Focus works the best when we have out-of-focus elements to contrast the sharply focused ones. In Fig. 42a and Fig. 42b we have two similar shots of the same subject, with one of the image all in focus, the other focusing only on the foreground element, allowing the background objects in the picture to blur. The one that’s all in focus produces a sense of busyness, as every part of the shot has an equal amount of detail, competing with the central object. The other shot, although compositionally similar, is much more clearly readable, with the less important elements being allowed to drop out of focus. In addition, the background in the second shot is also both cooler and darker than it was in the first image, widening the difference in dynamic range even further between the foreground and background.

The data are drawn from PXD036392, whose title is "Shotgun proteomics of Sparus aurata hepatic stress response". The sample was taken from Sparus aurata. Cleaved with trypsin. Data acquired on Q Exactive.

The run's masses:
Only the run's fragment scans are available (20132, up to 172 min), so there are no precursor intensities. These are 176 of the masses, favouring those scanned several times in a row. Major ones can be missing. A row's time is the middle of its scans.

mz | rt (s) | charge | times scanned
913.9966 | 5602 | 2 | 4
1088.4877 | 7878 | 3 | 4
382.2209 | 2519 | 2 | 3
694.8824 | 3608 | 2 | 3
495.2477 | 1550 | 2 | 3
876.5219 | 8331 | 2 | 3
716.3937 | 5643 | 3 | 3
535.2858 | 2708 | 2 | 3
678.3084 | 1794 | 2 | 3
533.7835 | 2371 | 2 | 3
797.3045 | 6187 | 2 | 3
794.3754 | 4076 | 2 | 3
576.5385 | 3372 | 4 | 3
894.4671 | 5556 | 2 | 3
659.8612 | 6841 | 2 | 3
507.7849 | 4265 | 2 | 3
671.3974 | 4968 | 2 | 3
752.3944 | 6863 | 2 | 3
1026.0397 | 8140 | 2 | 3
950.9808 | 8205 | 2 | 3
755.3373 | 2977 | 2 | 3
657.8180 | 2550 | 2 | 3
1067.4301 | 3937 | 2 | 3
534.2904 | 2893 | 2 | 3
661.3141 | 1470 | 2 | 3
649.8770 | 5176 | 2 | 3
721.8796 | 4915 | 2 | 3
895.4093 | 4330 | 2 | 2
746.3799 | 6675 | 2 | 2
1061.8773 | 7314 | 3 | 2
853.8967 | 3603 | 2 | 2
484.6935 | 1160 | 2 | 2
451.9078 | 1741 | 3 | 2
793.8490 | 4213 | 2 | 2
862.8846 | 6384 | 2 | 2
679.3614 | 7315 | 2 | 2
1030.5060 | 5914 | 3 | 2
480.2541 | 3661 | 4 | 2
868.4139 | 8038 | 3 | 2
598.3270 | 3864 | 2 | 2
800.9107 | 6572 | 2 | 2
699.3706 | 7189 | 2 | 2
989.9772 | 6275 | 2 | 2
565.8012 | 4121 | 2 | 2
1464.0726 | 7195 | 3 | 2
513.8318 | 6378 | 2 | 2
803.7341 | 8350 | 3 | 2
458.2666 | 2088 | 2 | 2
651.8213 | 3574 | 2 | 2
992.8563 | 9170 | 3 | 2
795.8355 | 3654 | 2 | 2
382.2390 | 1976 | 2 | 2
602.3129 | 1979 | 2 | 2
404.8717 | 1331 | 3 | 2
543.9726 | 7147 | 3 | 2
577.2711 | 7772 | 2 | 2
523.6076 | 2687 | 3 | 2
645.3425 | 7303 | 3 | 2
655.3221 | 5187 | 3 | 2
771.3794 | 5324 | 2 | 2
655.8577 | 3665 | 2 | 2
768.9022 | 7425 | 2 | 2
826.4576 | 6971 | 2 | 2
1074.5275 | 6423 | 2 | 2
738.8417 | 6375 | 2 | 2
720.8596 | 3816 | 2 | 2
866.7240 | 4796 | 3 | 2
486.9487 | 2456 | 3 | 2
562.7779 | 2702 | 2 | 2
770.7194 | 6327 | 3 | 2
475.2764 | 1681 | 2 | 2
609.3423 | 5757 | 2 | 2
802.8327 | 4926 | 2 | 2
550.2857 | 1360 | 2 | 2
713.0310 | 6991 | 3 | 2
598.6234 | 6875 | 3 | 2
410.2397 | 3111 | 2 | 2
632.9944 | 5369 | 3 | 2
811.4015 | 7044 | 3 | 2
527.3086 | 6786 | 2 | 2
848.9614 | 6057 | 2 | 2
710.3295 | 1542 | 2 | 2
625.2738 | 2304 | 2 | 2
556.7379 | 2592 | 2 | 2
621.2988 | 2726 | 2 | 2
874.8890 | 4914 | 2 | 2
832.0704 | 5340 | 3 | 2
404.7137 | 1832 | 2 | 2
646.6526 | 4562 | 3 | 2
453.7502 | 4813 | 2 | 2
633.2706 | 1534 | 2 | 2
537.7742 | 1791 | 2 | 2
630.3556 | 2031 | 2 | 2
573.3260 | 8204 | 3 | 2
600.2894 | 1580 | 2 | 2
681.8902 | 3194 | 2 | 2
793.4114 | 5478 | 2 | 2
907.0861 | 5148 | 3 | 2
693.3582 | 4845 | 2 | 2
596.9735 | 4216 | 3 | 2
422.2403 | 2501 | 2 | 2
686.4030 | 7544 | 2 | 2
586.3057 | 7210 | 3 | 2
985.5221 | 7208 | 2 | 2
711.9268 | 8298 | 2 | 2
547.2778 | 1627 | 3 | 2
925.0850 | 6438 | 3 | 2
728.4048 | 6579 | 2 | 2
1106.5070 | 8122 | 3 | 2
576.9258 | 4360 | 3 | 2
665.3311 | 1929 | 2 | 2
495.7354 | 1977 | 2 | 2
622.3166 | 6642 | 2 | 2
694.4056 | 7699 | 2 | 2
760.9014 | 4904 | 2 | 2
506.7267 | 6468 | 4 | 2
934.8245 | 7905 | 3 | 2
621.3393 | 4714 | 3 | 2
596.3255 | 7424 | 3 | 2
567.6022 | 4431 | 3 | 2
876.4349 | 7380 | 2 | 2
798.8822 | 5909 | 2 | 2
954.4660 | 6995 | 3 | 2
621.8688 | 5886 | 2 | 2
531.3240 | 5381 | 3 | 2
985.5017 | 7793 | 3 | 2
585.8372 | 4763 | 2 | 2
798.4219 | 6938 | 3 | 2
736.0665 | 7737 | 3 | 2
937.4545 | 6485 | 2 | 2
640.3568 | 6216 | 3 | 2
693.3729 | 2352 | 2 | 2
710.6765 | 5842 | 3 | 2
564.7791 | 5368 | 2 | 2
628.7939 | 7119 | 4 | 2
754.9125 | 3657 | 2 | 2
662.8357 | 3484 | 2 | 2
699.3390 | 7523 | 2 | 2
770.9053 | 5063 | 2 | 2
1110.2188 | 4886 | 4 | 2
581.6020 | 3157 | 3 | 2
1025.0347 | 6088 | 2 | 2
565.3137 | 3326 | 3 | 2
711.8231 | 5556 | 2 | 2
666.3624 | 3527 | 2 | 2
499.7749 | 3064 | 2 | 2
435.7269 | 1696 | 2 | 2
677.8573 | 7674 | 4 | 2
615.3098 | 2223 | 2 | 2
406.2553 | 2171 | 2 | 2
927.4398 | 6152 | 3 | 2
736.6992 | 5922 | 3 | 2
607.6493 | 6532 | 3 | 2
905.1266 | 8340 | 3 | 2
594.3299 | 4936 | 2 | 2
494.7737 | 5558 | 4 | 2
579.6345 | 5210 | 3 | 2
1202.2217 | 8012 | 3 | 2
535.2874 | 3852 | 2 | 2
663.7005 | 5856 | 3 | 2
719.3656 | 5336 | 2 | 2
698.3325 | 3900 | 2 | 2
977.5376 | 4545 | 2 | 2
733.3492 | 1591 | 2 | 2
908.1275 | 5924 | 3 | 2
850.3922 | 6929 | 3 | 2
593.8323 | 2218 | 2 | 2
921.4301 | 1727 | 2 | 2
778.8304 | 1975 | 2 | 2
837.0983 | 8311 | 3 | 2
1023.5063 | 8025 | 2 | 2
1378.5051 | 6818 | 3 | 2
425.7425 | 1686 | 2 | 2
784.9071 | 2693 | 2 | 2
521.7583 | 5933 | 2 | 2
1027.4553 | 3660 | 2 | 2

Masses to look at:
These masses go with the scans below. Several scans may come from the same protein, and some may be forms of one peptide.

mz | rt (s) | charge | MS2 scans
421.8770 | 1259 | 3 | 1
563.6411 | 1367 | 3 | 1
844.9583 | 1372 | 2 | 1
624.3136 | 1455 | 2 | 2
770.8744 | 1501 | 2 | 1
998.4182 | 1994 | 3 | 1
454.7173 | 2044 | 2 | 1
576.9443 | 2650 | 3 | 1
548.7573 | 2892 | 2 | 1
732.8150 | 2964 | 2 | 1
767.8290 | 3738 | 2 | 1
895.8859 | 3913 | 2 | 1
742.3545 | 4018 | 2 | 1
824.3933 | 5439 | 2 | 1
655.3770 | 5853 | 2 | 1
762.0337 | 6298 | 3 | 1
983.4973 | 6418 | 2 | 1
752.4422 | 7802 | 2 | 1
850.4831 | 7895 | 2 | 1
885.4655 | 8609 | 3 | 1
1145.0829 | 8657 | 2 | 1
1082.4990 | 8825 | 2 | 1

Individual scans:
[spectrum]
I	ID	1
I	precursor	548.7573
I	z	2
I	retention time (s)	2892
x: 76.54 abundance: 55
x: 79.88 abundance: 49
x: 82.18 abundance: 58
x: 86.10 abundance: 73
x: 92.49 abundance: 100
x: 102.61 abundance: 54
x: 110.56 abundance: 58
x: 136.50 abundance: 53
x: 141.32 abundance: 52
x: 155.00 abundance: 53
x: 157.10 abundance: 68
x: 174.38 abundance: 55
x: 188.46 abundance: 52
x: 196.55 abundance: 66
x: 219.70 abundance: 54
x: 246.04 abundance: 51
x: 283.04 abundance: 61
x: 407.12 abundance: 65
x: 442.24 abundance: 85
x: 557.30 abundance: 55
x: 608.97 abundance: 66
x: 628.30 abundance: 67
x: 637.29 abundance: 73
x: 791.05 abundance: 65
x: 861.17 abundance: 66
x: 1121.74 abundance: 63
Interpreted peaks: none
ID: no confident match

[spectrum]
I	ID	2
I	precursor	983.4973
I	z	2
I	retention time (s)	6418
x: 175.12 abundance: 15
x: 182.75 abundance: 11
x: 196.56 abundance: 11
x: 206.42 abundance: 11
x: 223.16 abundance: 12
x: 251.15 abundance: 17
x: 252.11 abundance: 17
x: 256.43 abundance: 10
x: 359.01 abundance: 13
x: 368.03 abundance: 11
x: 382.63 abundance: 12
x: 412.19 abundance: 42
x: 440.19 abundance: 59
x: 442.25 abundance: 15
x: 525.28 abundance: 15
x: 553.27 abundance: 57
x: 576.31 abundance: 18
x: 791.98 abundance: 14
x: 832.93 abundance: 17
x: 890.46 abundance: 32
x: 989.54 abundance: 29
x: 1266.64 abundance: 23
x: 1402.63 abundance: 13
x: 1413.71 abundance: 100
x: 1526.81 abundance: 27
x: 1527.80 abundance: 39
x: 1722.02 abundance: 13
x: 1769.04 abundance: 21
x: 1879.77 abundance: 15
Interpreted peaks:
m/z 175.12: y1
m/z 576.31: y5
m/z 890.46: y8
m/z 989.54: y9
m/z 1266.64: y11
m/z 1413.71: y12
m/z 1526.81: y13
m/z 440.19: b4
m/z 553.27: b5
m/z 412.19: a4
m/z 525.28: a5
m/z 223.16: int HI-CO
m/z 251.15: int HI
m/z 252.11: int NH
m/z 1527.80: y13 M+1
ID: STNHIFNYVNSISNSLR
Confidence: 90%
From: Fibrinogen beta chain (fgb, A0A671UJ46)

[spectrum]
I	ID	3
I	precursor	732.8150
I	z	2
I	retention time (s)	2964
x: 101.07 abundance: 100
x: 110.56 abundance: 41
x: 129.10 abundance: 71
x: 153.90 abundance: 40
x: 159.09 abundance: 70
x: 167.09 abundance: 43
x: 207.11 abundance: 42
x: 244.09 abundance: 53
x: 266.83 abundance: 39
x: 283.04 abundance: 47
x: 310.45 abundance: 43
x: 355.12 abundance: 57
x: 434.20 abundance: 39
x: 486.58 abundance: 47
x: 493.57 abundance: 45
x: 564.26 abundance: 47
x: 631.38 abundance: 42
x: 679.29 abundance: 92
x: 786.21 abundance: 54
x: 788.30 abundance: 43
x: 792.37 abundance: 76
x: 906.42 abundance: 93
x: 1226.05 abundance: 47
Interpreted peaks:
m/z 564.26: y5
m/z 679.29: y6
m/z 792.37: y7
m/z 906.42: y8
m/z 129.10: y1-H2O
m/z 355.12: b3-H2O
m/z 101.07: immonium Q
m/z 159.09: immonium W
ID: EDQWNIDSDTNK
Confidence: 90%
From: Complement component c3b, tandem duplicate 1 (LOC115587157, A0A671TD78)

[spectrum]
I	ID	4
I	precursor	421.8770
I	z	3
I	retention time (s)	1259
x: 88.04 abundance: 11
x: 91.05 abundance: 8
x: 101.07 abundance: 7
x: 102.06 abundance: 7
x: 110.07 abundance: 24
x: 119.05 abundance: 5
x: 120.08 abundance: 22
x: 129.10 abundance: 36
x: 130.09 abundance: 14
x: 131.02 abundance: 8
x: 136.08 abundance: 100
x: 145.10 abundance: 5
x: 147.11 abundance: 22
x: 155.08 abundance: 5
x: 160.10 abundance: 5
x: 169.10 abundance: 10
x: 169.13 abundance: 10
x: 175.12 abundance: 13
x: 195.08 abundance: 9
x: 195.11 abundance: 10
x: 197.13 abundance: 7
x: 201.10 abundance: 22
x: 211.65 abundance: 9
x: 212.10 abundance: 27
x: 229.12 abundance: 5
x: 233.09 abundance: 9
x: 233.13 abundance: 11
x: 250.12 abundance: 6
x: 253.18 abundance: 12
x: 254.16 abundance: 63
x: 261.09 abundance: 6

We can create focus and out-of-focus effects by using sharp edges versus fuzzy edges, high contrast versus low contrast and sharp detail versus no detail. I’ve been practicing focus tricks as much as possible in my paintings. Fig. 42c is a composition with only parts of it in sharp focus. I achieved this by first photographing the object, then duplicating the image on canvas using the photo as a guide. I used a projector to trace the photo onto the canvas with colored pencil, then kept the photo taped up to the easel so I could refer to it continuously while painting. One thing that seems to help this kind of effect dramatically is to use different sized brushes for different areas. In the focused areas the smallest brushes are best, since they will naturally create the tightest detail.Moving outward into less focused areas, the larger brushes are better for the job. In these kinds of blurry areas it’s important to refrain from using any small brushes at all, because that could easily spoil the effect by canceling out the softness.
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